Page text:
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InContext / An inside look at the business of digital content

What to Expect from Everyday Health’s Wildflower Health Partnership

June 10, 2015 | By Michelle Manafy, Editorial Director – DCN@michellemanafy
Member Spotlight

There are few of life’s milestones as exciting—or as nerve-wracking—as pregnancy. Everyday Health has long helped its audience optimize their heath, manage issues, and prepare for pregnancy and parenthood. It is no surprise that among its most popular franchises is What to Expect, which was built upon what many women call “the pregnancy bible,” Heidi Murkoff’s guide for expectant mothers that has spent more than 690 weeks on the New York Times’ Bestseller List.

The company’s latest move leverages the incredible popularity of What to Expect through a strategic partnership with Wildflower Health, which produces mobile health programs that help families tap into the healthcare system and make more informed health decisions. Their partnership and the resulting updated What to Expect app puts important information in the hands of expectant mothers, integrating Wildflower Health’s enterprise mobile application platform, a HIPAA-compliant architecture for both iOS and Android operating systems. Wildflower combines mobile analytics with outcomes from the healthcare system to create a data model for predicting and managing health risks. Its customers include health plans, self-insured employers and Medicaid clients.

When Miki Kapoor joined Everyday Health in September last year as President of the newly-formed Healthcare Solutions division, his goal was to execute Everyday Health’s growth strategy across the broader healthcare landscape, which includes payors, providers, employers and risk-bearing entities in the healthcare ecosystem. He says Wildflower Health stood out as a potential partner because of its digital acumen and the two companies’ shared both product and philosophical goals.

Both reach women in the very early stages of pregnancy, which is essential for affecting healthy pregnancy outcome, as well as for risk-identification for issues such as premature birth. This also helps to solve a challenge for insurers as they often do not have an opportunity to impact women’s pregnancies until claims are processed. As Kapoor points out, about 11% of U.S. babies are born prematurely, and these high risk pregnancies can cost up to 20 times more than full-term births. However he is quick to point out that healthcare costs aren’t the only ones that need to be accounted for. “We can impact healthcare costs, yes. But we can also help make a pretty incredible impact on outcomes for mom and baby,” says Kapoor.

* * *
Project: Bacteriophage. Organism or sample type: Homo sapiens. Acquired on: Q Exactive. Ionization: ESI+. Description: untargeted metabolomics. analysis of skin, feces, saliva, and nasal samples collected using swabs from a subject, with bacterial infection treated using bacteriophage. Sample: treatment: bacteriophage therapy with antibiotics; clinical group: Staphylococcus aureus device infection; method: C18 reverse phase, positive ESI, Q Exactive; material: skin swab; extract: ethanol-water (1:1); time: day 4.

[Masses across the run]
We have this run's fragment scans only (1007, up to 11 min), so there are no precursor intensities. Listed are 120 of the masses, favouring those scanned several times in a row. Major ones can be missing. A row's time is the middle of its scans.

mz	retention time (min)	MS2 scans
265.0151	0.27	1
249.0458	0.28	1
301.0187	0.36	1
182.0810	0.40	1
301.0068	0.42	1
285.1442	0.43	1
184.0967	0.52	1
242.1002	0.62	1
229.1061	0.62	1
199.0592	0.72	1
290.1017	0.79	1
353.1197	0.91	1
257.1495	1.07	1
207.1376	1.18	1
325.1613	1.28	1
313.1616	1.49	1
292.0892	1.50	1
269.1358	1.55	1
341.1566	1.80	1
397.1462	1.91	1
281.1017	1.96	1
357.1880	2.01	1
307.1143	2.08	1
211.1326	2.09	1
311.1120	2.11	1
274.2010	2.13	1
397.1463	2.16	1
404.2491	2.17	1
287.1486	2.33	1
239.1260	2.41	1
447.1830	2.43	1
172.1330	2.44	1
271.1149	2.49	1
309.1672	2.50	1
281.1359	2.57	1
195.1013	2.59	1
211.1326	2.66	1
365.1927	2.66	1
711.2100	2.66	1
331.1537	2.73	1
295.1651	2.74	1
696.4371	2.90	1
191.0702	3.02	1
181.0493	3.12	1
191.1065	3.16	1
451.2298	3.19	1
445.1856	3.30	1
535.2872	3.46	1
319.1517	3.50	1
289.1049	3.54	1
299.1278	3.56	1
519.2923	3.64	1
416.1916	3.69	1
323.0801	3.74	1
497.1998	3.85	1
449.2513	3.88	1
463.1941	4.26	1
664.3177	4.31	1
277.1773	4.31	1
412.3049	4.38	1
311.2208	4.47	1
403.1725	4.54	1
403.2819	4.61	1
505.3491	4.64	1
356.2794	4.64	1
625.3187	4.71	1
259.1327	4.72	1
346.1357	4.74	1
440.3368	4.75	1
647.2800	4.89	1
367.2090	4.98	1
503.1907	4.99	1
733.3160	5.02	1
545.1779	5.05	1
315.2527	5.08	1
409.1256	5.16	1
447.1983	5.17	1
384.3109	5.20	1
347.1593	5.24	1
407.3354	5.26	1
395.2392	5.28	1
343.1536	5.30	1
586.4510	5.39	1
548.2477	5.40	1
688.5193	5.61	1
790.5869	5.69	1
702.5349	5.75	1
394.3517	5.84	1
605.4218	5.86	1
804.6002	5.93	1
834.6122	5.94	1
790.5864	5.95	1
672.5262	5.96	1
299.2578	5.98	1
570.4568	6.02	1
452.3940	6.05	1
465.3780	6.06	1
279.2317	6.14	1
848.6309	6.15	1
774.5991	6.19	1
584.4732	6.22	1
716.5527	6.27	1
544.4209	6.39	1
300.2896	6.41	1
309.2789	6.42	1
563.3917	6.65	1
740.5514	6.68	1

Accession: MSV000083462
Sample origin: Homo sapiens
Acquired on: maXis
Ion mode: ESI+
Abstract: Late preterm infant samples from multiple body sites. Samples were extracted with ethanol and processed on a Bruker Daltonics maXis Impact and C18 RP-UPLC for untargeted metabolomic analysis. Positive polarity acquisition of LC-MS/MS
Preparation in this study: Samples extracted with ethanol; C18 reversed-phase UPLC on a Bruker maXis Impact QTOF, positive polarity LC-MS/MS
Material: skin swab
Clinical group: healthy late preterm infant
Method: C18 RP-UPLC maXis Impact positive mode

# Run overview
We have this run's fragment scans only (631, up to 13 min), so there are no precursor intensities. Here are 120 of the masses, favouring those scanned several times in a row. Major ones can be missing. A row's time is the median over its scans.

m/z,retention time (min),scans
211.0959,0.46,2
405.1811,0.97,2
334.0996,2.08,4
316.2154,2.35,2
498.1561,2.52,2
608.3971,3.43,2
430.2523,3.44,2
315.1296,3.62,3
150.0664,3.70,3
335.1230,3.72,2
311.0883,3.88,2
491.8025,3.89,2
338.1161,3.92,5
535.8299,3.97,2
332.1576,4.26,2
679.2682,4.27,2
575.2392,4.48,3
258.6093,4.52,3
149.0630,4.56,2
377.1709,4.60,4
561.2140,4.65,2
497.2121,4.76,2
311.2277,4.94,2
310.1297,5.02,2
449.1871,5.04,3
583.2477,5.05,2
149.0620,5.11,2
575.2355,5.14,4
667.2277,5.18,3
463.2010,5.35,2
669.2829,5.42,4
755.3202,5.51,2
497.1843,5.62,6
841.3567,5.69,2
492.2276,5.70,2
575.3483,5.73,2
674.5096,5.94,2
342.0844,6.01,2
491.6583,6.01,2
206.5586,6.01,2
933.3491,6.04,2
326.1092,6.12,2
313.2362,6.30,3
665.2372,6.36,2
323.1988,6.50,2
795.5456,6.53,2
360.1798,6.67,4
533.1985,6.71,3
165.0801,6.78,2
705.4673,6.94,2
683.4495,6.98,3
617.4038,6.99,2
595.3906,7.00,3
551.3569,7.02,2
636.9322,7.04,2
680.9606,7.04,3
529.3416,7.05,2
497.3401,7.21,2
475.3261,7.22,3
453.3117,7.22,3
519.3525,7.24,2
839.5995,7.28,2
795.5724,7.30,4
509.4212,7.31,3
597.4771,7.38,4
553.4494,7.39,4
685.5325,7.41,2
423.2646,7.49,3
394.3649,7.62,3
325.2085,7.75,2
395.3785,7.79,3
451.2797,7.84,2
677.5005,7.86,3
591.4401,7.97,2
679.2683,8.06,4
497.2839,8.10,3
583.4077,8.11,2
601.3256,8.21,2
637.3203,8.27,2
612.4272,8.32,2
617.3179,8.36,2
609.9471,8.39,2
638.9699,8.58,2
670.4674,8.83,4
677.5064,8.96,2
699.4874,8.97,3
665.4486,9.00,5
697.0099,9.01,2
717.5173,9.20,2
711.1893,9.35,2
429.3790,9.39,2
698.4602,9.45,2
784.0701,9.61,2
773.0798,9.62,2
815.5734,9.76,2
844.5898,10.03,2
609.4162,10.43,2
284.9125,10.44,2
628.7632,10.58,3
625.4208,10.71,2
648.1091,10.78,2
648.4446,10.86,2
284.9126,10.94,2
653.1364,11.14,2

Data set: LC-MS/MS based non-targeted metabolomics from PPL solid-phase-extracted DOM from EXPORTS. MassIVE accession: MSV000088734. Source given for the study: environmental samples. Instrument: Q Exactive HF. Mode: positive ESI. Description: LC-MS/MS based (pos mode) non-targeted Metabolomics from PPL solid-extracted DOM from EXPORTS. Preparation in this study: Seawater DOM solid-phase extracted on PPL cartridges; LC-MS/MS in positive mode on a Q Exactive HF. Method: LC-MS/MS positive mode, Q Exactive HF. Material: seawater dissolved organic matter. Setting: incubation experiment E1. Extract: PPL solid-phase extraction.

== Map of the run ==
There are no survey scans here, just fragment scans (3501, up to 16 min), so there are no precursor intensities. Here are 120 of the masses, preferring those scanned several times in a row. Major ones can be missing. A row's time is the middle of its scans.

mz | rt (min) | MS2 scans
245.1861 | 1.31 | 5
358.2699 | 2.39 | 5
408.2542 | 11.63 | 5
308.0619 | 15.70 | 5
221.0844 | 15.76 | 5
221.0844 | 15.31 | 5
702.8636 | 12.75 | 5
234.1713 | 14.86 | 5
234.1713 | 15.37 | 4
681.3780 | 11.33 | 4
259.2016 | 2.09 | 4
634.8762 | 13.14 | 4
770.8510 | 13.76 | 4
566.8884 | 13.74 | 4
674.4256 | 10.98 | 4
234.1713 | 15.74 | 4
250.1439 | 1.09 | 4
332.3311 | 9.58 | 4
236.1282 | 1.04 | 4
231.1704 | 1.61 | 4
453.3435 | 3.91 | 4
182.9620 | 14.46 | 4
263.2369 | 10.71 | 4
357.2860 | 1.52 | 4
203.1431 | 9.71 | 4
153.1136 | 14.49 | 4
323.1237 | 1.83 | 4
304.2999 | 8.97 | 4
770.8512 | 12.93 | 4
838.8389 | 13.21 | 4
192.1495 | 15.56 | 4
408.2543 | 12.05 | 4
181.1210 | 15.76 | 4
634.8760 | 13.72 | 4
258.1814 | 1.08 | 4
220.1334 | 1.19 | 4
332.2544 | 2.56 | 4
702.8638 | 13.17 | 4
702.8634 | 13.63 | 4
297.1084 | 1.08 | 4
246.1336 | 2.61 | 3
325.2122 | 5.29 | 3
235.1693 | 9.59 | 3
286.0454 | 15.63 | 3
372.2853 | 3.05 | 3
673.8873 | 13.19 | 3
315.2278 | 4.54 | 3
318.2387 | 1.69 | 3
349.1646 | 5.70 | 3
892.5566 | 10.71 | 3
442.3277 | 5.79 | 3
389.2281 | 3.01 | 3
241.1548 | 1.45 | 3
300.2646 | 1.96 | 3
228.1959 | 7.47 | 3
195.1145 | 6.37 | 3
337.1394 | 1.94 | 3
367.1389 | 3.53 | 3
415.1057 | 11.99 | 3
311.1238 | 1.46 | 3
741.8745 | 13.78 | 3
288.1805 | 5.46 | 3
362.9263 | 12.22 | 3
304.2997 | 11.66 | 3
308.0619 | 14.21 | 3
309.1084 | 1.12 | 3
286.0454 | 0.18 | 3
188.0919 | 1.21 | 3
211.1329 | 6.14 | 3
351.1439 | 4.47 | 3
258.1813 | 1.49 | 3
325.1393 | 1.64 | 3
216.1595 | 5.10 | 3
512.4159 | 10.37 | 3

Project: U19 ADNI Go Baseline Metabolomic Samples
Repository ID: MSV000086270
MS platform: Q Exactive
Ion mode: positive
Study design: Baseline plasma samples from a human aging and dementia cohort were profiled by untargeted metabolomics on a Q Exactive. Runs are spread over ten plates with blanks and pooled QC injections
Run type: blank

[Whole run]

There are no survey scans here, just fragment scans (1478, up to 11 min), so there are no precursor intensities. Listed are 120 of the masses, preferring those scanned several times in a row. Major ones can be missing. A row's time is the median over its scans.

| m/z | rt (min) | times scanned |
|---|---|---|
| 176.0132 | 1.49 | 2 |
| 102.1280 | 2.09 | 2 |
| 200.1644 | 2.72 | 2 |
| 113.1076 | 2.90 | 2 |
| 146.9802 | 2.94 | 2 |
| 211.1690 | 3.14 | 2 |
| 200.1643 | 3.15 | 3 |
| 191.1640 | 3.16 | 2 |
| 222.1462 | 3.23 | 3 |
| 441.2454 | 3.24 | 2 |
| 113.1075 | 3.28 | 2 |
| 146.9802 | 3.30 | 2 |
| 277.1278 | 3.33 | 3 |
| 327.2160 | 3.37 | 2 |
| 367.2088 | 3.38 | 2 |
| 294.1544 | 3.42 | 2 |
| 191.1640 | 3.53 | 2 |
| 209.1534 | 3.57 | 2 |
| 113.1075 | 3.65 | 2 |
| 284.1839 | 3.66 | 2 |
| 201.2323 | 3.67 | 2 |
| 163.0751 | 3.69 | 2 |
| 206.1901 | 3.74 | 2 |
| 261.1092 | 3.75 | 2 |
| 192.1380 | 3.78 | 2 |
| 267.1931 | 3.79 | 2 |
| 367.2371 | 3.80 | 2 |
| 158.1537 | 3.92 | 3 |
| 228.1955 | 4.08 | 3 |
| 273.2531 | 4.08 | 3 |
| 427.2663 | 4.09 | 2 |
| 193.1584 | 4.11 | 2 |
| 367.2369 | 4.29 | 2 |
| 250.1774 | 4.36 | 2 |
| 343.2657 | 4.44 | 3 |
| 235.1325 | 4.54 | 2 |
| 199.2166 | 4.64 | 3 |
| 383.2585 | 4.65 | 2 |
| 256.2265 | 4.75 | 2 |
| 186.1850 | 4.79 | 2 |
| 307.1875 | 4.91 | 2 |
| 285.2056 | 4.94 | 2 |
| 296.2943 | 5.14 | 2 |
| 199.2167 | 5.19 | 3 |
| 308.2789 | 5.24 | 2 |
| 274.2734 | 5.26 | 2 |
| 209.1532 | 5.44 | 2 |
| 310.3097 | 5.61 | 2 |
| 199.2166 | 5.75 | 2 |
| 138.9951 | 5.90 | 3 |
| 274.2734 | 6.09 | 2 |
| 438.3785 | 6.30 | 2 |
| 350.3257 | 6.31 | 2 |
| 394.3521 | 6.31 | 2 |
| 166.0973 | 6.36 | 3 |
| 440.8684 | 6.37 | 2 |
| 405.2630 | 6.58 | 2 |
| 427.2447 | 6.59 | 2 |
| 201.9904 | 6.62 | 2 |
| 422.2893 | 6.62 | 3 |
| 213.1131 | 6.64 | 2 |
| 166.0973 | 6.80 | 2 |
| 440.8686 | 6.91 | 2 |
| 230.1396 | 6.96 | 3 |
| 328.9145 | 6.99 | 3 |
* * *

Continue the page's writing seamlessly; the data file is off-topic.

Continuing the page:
For What to Expect fans, the experience within the app will not markedly change. However it now allows users to provide insurer information and choose whether or not to allow Everyday Health to share their information with that insurer. Kapoor emphasizes that this has been accomplished with customer trust top of mind. “All of this is done in a HIPAA compliant platform…We have built a relationship with consumers and think about how not to breach their trust in every move we make.” As the integration was being developed, Kapoor says that there were a number of points at which they opted to “pull back to stay clear of potential issues of concern.”

Ultimately, though, he feels that this partnership serves Everyday Health’s objectives to grow revenue by expanding its customer base within the digital healthcare industry and improving its relationship with physicians. And even more importantly, he believes that this integration improves the value of the What’s Expecting app for its core audience by helping to prevent pre-term birth through information, education and early risk assessment. The partnership not only helps mothers identify their level of risk, but also provides a great deal of information about programs and services (many of which are free) offered by their healthcare providers. For example, many plans offer on-call nurses who can allay a mother’s fears about a midnight pain or, if necessary, tell her to call her doctor in the morning or to head to the emergency room.

The value of this last feature is one Kapoor, a father of two healthy children, can personally attest to:

“My wife’s water broke early. It was her first pregnancy and she was uncertain how much time she had and put in a call to the doctor immediately. Two hours later, when they spoke, the doctor told her how potentially serious this was, given the early gestation age of the baby, and told her to get to the hospital.” Given that the What to Expect reaches about 75% of pregnant women in the United States, Kapoor thinks that they can make a significant impact in identifying risky pregnancies and helping reduce the number of pre-term births.

“We believe in taking healthcare to the consumer. When they first question a condition, they turn to us. We keep these people at the center.” And with partnerships like this one, Everyday Health builds upon its strategy to generate new revenue opportunities across a broader set of healthcare constituents, while continuing to arm women with the tools and information that lead to healthier pregnancies, babies and, perhaps, even healthcare system.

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